I was 5 weeks into hormone replacement therapy when I finally realized just how badly I wanted to be a parent. After finding a fertility specialist in the area, I made the decision to stop taking my hormones and make an appointment. Two weeks later, Kat and I had our first appointment with Dr. K. The feeling as we walked into his office was unlike anything I ever felt before, and I wondered if this was what Alice felt like as she slid down the rabbit hole into Wonderland.
Dr. K. spoke to us the way that few doctors had ever spoken to me before; not like a medical professional, but more like a friend. It was obvious that helping couples like us was a deep passion of ours, and he was prepared to make it his personal mission to make sure we could have a child. We spoke about our medical histories. I opened up about my gender identity and explained that I had been on hormones for about 5 weeks, before stopping them to make this appointment. He then led us towards the exam area of the facility so that we could start the process.
Kat had a quick ultrasound which showed that everything seemed to be healthy. We both had several vials of blood drawn to check not only for any possible illness but also genetic markers that could cause problems down the road. Finally, I was given a little cup and led to a private room. I was terrified. I knew it was an important test, and I certainly had experience performing this type of test, but the idea of doing the deed anywhere but in the privacy of my own home just felt awkward. I tried to ignore the voices of the people passing by the door, and fought the urge to give up in frustration when a group decided to have a full conversation right outside.
"I WAS TERRIFIED OF LEAVING THE ROOM AND SPEAKING TO THE LAB TECH BECAUSE HE HAD NO IDEA THAT I WAS TRANSGENDER."
Eventually, I did what I had to do, but felt increased anxiety due to, forgive the details, a very minimal sample. I stared into the little cup, not understanding how it was possible to create so little of something that was so abundant in men. I had followed directions in the amount of time to abstain and I had spent two excruciating weeks avoiding coffee after learning that it could reduce a sperm count. I was terrified of leaving the room and speaking to the lab tech because he had no idea that I was transgender. Would I be judged from the size of the sample? Would I be deemed to be "less of a man?" Would he laugh at me and exclaim, "Well no wonder your wife can't get pregnant." Thankfully, he did none of those things and was extremely professional and reassuring. He told me that it shouldn’t be an issue, that I'd be surprised as to how much they could find even in the most minimal of specimens, and I went on my way. Kat and I left the office feeling excitement at the steps to come.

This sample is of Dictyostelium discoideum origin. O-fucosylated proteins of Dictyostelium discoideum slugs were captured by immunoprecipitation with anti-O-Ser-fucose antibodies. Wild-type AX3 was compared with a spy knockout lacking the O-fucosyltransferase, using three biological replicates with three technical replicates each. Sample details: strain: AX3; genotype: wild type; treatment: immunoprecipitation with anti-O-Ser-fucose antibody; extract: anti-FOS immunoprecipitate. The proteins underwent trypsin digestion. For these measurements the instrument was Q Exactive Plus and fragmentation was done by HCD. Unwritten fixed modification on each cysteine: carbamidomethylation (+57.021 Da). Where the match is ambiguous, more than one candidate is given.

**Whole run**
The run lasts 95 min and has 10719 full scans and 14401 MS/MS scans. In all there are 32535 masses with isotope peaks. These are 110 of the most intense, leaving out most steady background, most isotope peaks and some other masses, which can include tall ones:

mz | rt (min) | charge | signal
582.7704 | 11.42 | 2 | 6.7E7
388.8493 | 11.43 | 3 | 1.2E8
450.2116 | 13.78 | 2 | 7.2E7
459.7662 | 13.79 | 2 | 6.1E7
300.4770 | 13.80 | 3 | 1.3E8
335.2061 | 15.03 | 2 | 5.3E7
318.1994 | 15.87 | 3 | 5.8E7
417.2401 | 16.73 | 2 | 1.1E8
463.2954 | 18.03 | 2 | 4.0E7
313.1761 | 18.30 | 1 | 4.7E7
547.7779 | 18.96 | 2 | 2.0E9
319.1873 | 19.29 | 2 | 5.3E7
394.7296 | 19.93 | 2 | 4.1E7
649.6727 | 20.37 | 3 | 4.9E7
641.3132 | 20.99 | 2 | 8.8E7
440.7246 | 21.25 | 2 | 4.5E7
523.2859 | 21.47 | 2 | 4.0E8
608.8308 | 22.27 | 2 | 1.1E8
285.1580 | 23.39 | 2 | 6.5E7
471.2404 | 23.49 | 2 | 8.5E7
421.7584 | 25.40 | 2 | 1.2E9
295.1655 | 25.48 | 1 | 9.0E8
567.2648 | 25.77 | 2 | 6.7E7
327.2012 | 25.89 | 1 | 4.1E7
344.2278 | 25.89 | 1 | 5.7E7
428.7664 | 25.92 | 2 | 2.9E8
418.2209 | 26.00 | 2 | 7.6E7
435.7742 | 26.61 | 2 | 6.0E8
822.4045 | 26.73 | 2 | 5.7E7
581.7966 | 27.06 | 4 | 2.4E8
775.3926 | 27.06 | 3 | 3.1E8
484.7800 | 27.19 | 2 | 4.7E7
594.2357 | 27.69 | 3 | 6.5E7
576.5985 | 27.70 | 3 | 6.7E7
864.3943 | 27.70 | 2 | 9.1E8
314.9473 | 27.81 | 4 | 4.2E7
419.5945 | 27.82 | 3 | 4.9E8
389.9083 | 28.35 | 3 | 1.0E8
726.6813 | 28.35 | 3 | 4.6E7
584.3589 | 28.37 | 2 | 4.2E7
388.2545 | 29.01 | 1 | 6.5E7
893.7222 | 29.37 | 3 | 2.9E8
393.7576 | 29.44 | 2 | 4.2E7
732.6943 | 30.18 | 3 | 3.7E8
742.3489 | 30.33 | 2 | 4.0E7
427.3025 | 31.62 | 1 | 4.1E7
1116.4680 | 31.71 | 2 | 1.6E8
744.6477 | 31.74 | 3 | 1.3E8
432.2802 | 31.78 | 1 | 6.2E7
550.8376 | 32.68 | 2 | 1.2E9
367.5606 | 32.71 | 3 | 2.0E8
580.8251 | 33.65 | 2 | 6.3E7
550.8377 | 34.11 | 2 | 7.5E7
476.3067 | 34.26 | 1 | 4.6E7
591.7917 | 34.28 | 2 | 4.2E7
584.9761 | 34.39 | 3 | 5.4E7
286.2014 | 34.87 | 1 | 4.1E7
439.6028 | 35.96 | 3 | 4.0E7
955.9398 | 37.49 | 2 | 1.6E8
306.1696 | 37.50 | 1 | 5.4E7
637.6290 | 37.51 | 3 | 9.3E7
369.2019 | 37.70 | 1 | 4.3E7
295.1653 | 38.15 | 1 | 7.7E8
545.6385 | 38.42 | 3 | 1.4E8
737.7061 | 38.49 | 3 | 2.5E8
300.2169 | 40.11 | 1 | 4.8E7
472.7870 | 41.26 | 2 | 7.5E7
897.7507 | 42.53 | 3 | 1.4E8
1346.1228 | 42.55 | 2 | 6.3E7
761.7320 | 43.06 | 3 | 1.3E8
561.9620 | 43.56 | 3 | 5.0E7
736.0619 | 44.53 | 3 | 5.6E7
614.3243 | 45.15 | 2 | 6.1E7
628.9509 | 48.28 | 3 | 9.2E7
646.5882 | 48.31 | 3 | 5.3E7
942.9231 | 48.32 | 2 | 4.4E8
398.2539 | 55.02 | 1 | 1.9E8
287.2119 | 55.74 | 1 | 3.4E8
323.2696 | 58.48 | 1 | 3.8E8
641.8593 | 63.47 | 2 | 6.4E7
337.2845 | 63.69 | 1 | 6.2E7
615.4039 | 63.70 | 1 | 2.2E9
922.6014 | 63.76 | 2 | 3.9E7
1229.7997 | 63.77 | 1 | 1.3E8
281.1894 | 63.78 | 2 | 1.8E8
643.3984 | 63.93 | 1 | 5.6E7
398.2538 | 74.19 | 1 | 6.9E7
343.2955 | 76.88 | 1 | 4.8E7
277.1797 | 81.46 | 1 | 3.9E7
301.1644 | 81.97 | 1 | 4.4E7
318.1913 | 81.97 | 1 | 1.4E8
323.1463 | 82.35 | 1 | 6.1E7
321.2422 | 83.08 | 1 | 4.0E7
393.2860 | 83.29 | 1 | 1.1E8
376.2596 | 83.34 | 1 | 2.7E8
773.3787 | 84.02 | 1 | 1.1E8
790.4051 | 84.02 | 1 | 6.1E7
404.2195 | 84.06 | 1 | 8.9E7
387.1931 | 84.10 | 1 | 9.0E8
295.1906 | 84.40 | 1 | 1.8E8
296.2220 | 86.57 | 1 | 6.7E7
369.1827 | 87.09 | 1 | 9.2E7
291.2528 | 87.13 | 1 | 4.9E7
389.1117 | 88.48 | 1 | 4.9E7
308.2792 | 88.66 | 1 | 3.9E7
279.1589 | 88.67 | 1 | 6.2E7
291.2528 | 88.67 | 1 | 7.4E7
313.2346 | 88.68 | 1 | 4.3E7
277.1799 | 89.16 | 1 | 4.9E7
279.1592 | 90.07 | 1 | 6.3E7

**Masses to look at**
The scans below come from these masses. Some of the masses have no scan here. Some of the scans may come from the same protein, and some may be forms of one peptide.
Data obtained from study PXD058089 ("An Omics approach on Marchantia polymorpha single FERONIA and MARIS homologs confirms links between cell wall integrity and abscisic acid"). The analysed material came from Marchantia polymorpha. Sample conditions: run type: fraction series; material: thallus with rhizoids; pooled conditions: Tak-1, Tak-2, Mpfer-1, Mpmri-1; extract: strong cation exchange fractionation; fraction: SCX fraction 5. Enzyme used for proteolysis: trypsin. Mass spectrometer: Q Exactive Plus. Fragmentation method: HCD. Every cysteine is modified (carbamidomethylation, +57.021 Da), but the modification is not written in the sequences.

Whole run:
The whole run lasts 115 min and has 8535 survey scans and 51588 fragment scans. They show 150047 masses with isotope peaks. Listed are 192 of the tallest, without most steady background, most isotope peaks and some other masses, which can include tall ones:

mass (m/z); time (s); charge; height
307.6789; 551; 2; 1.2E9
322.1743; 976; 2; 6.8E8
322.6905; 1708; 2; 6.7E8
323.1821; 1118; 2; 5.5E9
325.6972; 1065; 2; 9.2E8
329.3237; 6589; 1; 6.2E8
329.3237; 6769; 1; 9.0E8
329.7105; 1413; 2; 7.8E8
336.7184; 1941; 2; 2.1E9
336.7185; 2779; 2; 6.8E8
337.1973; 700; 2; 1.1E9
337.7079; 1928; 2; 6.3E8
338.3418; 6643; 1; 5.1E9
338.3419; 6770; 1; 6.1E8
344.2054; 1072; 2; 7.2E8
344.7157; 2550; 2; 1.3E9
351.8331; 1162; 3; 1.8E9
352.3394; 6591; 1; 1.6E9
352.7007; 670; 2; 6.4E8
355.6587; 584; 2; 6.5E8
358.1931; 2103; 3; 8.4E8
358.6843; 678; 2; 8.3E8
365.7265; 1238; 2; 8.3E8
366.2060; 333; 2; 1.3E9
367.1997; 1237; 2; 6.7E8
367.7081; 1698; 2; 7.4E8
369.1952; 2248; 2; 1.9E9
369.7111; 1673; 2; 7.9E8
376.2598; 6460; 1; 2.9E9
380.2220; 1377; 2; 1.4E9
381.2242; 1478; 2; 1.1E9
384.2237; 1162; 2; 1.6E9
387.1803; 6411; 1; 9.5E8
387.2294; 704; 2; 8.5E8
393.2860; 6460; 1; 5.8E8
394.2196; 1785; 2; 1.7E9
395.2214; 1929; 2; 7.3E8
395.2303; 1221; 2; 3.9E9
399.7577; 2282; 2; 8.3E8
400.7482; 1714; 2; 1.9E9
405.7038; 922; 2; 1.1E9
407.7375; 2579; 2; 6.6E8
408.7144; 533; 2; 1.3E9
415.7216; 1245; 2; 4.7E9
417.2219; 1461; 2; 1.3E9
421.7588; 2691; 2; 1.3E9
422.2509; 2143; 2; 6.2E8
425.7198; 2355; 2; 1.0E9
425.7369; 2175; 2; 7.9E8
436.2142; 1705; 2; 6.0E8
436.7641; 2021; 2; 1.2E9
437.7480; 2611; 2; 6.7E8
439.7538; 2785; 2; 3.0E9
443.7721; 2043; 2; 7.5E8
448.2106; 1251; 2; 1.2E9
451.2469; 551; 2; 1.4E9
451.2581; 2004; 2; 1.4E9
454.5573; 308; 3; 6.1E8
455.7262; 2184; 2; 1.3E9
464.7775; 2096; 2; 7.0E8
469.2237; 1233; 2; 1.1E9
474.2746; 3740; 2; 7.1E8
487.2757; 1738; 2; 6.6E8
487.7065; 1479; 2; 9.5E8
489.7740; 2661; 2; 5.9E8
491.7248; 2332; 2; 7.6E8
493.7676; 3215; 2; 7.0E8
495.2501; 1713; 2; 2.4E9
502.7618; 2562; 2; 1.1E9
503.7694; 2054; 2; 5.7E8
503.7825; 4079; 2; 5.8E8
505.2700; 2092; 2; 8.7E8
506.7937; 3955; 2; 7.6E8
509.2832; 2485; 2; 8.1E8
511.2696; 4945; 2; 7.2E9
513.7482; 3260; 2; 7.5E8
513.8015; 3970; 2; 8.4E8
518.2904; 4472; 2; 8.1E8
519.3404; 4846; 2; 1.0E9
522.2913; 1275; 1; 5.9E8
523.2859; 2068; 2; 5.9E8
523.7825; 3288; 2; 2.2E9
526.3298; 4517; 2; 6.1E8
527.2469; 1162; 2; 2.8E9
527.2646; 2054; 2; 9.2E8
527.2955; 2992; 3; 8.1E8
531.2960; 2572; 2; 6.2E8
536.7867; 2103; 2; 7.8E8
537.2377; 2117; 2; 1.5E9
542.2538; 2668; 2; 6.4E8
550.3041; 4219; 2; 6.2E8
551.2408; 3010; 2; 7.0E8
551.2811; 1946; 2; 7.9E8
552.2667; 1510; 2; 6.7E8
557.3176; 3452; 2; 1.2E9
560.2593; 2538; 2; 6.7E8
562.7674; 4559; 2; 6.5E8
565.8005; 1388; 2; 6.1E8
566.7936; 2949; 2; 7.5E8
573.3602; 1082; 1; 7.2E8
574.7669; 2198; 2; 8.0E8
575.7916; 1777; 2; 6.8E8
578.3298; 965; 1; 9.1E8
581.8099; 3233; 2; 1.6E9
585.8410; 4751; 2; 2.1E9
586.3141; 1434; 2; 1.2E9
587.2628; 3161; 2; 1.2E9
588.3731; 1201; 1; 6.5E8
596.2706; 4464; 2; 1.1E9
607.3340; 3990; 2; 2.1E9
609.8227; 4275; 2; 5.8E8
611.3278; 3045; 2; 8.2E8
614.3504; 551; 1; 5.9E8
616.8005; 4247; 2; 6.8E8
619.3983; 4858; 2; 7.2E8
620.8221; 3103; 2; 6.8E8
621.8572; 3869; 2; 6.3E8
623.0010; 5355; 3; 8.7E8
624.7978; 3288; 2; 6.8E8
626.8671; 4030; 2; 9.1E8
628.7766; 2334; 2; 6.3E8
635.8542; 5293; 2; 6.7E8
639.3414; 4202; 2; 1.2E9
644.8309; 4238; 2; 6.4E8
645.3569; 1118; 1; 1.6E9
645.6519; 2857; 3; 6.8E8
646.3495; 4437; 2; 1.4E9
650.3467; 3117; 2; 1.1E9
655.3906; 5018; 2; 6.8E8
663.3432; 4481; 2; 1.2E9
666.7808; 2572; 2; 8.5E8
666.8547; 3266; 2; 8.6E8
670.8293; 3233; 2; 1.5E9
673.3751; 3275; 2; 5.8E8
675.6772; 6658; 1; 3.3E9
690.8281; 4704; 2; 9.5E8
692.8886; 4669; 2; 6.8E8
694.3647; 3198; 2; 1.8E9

A week later we returned for one more test and hoped for some results. Kat had to have a second scan which would give a more detailed look at her uterus and fallopian tubes, and we were relieved to learn that everything was nice and healthy. There seemed to be no reason for her to not be able to get pregnant, which of course immediately prompted the thoughts through my mind, if she's healthy, then I must be the problem.
" I SAT DOWN WITH DR. K. TO ASK ABOUT THE SAMPLE THAT I GAVE THE PREVIOUS WEEK, AND IT WAS HERE WHERE MY HEART SUNK."
As Kat was brought to another room where she could get dressed and prepare to head home, I sat down with Dr. K. to ask about the sample that I gave the previous week, and it was here where my heart sunk. The doctor pulled up the report on his computer and very sympathetically told me that in my entire sample, there were only three sperm that could be found, and none of them could swim.
I almost burst into tears right then and there. Kat was in the next room changing after her procedure and I could feel my legs almost turn to mush. How could I look her in the eyes and tell her that I was apparently infertile? Then the next thoughts came racing through my mind… was I always like that? Or did the 5 weeks of hormone therapy perform a mass genocide of my little swimmers?
Our appointment ended and we were recommended to schedule to see first a counselor and then the doctor again in order to go over everything and discuss our next steps. As the next few weeks come, we will have to discuss if there are ways in which we can still have a child that is biologically ours. Can something be done about my current lack of swimmers? Was it just a bad sample? Would a longer period of time off of hormones solve the problem? And what if it can never be remedied? Do we want to consider using a donor that would allow Kat to become pregnant and have the child who isn’t genetically mine? Or do we just move on from all of this return to considering adoption as our only remaining option at parenthood? We made our next appointment for another 3 weeks later to sit down with Dr. K. and start figuring out what our next options are.